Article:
(This is referring to the “disgusting conversations” that the men were engaging in) Bernarda stereotypes men, and thinks that one conversation that took place was commonplace throughout the meeting after the funeral.

• “No, but they like to see it and talk about it and suck their fingers when it happens”

(referring to the “loose woman” with her breasts exposed at the olive-grove) Again, Bernarda is stereotyping that what men want to see/do is opposite to what she wants to do. Still she is keen to hear the story.


The 5 Sisters (Adela v Angustias)

• Poncia- “Mind you, I don’t feel any envy. Five girls still on her hands, five ugly daughters, and only the eldest, Angustias, has any money, since she’s the first husband’s child. As for the rest, lots of fine lace and lots of linen petticoats, but nothing to inherit but bread and grapes.”

Shows Poncia’s prejudice against Bernarda’s daughters too.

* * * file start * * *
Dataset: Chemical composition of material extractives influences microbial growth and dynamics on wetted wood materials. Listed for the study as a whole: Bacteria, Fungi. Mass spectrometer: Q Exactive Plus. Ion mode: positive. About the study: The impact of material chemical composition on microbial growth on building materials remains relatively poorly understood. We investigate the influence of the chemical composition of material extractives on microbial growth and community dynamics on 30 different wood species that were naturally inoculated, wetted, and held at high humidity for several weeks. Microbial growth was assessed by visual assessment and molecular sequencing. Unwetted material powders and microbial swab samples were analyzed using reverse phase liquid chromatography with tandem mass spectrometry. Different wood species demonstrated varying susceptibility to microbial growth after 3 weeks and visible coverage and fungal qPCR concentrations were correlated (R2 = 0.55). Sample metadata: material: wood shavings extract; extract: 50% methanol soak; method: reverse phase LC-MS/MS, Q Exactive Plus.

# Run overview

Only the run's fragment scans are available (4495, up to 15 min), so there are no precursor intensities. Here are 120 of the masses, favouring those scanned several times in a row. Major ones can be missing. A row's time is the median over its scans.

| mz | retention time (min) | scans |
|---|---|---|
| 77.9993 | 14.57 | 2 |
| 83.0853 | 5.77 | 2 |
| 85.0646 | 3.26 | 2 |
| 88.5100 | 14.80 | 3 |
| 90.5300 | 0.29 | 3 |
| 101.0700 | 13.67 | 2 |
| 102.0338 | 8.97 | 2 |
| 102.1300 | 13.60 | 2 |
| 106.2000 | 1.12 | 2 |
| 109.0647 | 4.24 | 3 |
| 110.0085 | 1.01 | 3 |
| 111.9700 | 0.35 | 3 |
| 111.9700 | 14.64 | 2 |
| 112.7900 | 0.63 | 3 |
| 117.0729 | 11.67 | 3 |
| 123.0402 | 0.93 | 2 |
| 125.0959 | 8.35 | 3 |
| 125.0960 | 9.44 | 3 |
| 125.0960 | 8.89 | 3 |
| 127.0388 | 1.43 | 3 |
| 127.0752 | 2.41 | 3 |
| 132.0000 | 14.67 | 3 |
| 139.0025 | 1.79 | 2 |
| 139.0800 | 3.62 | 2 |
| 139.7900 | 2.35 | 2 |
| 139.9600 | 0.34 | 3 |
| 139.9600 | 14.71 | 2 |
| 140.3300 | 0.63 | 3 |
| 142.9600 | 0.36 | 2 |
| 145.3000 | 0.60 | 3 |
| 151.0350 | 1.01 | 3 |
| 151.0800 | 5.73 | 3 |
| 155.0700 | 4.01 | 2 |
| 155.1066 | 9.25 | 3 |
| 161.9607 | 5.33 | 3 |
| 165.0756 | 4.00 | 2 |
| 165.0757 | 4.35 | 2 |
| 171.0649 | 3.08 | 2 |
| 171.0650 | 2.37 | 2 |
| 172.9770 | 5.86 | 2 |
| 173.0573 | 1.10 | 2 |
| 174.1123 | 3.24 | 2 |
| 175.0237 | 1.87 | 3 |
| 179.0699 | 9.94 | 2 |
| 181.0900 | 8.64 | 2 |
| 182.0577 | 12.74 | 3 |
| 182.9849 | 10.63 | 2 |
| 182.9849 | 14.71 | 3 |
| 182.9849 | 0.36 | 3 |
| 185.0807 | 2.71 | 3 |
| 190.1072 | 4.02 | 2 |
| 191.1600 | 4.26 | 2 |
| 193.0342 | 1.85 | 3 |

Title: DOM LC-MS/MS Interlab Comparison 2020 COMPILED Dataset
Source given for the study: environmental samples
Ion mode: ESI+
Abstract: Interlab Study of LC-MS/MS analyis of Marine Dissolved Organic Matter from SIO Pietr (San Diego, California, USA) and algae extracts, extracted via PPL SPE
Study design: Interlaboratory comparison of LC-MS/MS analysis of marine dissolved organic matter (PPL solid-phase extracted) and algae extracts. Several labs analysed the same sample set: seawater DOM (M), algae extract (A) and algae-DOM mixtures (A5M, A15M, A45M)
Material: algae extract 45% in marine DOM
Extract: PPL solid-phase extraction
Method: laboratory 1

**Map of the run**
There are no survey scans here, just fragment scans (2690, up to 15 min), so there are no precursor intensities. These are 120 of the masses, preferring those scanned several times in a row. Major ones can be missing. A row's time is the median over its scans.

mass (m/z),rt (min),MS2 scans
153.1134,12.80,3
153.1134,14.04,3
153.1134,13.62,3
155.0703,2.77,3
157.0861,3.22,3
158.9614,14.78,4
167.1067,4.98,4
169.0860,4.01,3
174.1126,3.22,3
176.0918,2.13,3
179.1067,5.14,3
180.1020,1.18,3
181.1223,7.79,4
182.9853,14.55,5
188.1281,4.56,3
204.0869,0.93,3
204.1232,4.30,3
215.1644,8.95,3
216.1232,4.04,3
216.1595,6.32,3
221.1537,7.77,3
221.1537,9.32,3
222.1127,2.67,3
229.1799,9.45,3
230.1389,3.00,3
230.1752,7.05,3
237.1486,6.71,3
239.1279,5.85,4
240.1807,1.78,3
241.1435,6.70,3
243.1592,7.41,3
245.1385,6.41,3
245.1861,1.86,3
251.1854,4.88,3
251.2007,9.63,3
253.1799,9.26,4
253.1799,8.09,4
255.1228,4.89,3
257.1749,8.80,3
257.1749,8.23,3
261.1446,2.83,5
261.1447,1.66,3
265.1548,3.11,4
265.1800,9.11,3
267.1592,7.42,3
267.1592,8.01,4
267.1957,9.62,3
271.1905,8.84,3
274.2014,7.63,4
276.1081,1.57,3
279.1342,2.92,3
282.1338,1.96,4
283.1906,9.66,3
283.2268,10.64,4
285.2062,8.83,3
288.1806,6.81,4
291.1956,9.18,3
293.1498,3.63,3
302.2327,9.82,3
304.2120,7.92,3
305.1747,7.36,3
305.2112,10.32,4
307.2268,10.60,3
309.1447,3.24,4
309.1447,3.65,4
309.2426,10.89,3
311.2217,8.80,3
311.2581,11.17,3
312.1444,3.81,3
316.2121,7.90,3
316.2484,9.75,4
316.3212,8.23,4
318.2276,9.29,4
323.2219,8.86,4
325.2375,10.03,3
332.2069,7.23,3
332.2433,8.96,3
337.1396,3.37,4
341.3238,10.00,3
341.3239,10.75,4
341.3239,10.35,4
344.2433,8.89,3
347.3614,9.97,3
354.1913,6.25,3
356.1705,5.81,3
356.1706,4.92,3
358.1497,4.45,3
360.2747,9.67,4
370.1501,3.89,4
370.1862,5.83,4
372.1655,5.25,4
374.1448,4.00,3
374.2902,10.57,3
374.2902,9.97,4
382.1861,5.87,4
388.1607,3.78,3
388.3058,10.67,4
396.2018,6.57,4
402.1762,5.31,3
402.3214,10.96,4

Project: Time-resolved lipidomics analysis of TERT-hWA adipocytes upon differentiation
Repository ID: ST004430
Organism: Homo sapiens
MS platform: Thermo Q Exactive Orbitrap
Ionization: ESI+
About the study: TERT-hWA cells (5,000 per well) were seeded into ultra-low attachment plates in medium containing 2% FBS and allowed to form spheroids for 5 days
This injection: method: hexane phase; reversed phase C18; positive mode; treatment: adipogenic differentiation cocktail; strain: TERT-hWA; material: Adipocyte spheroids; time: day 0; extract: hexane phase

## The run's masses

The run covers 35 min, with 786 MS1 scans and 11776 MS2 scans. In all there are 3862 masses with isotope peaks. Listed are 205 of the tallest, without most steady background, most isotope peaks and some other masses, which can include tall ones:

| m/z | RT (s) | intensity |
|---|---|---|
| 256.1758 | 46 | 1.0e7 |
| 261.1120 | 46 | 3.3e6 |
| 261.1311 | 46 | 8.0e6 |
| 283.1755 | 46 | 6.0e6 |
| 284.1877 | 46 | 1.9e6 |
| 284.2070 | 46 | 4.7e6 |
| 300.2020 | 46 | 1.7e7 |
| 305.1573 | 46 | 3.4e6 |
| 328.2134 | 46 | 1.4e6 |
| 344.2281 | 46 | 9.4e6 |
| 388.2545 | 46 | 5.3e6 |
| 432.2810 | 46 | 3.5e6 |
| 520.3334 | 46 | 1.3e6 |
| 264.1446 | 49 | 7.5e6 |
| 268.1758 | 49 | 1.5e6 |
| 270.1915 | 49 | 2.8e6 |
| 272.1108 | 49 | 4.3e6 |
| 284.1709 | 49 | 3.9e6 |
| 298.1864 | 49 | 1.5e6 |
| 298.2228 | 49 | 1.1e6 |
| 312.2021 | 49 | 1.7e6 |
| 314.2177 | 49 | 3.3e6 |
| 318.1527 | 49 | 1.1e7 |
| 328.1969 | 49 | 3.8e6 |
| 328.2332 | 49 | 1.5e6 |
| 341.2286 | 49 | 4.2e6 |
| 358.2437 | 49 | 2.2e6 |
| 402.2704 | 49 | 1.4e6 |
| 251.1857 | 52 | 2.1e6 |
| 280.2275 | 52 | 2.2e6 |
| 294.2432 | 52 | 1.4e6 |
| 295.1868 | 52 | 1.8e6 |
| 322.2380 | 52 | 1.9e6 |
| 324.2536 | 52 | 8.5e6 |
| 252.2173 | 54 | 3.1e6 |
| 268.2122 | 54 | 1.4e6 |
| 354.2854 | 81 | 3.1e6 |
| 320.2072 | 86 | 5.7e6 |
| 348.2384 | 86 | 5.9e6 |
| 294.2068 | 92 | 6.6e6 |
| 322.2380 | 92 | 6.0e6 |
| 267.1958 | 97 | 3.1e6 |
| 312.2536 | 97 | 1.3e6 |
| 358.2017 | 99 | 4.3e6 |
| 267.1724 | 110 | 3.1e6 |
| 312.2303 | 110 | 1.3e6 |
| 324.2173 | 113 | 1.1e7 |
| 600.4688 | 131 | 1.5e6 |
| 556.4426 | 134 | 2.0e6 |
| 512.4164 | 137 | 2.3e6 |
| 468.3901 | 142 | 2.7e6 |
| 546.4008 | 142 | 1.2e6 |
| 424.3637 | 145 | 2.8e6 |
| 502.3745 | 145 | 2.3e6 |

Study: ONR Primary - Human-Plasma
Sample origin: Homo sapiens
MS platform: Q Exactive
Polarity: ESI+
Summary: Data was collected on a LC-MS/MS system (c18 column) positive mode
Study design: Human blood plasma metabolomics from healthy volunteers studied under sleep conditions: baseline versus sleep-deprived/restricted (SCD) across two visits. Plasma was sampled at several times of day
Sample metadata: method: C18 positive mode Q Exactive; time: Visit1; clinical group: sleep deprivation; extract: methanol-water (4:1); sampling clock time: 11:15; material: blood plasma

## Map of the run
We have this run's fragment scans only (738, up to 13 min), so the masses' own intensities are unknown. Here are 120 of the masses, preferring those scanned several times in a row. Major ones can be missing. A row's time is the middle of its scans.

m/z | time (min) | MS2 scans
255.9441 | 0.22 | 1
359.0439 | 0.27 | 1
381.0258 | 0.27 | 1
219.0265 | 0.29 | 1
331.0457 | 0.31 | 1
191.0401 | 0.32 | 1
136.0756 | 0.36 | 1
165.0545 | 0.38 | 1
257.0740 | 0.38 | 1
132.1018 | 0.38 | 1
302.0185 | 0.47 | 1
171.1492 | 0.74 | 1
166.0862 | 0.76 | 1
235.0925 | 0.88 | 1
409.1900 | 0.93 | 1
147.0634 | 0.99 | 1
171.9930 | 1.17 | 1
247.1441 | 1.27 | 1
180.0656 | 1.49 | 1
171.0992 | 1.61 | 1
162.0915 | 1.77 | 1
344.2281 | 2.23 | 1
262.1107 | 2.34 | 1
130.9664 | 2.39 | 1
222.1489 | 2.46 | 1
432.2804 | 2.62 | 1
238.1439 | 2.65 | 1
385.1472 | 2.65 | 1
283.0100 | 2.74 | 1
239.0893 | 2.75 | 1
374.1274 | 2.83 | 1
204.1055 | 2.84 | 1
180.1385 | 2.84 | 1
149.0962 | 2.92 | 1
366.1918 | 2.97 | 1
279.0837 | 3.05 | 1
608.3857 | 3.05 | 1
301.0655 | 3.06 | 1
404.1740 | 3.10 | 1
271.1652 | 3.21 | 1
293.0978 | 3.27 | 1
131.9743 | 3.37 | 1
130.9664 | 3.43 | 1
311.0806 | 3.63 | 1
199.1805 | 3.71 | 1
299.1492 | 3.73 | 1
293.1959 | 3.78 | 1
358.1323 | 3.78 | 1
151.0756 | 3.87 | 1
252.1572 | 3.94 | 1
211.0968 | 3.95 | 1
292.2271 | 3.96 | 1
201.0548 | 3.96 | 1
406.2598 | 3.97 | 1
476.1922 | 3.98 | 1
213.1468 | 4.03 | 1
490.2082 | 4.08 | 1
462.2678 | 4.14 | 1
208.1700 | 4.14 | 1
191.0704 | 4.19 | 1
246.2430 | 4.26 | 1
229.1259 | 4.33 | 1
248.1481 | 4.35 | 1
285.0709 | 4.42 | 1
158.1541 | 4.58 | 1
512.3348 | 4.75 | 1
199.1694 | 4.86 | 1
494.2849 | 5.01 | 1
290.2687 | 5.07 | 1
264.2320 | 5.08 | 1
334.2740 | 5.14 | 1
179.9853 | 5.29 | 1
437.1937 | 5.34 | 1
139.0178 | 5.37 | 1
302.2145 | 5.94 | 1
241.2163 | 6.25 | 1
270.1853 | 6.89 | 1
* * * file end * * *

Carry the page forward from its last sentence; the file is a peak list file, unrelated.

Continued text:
• Bernarda- “Child give me a fan”

Adela- “Take this one”

Bernarda (hurling the fan to the floor) - “Is this the fan to give a widow? Give me a black one and learn to respect the mourning of your father.” Adela doesn’t seem to be popular with her mother.

• Magdalena- “It’s all the same to me”

Adela (sharply) - If you don’t want to embroider ours, leave them plain! Then yours will look much better”.

Adela tries to persuade Magdalena to do as she has been told, either because she actually doesn’t want Magdalena to embroider hers, or she doesn’t want conflict should Magdalena decide not to do as she is told.

• Bernarda- “Where is Angustias?”

Adela (pointedly) – “I saw her peeping through a crack in the main door. The men had just left.

Bernarda- “Any why were you at the door?”

Adela- “I went to see if the hens had laid”

Bernarda- “But the men must have left already”

Adela (pointedly) – “There was still a group standing outside”

Bernarda (furiously) – “Angustias, Angustias!”

Angustias (entering) – “What is it?”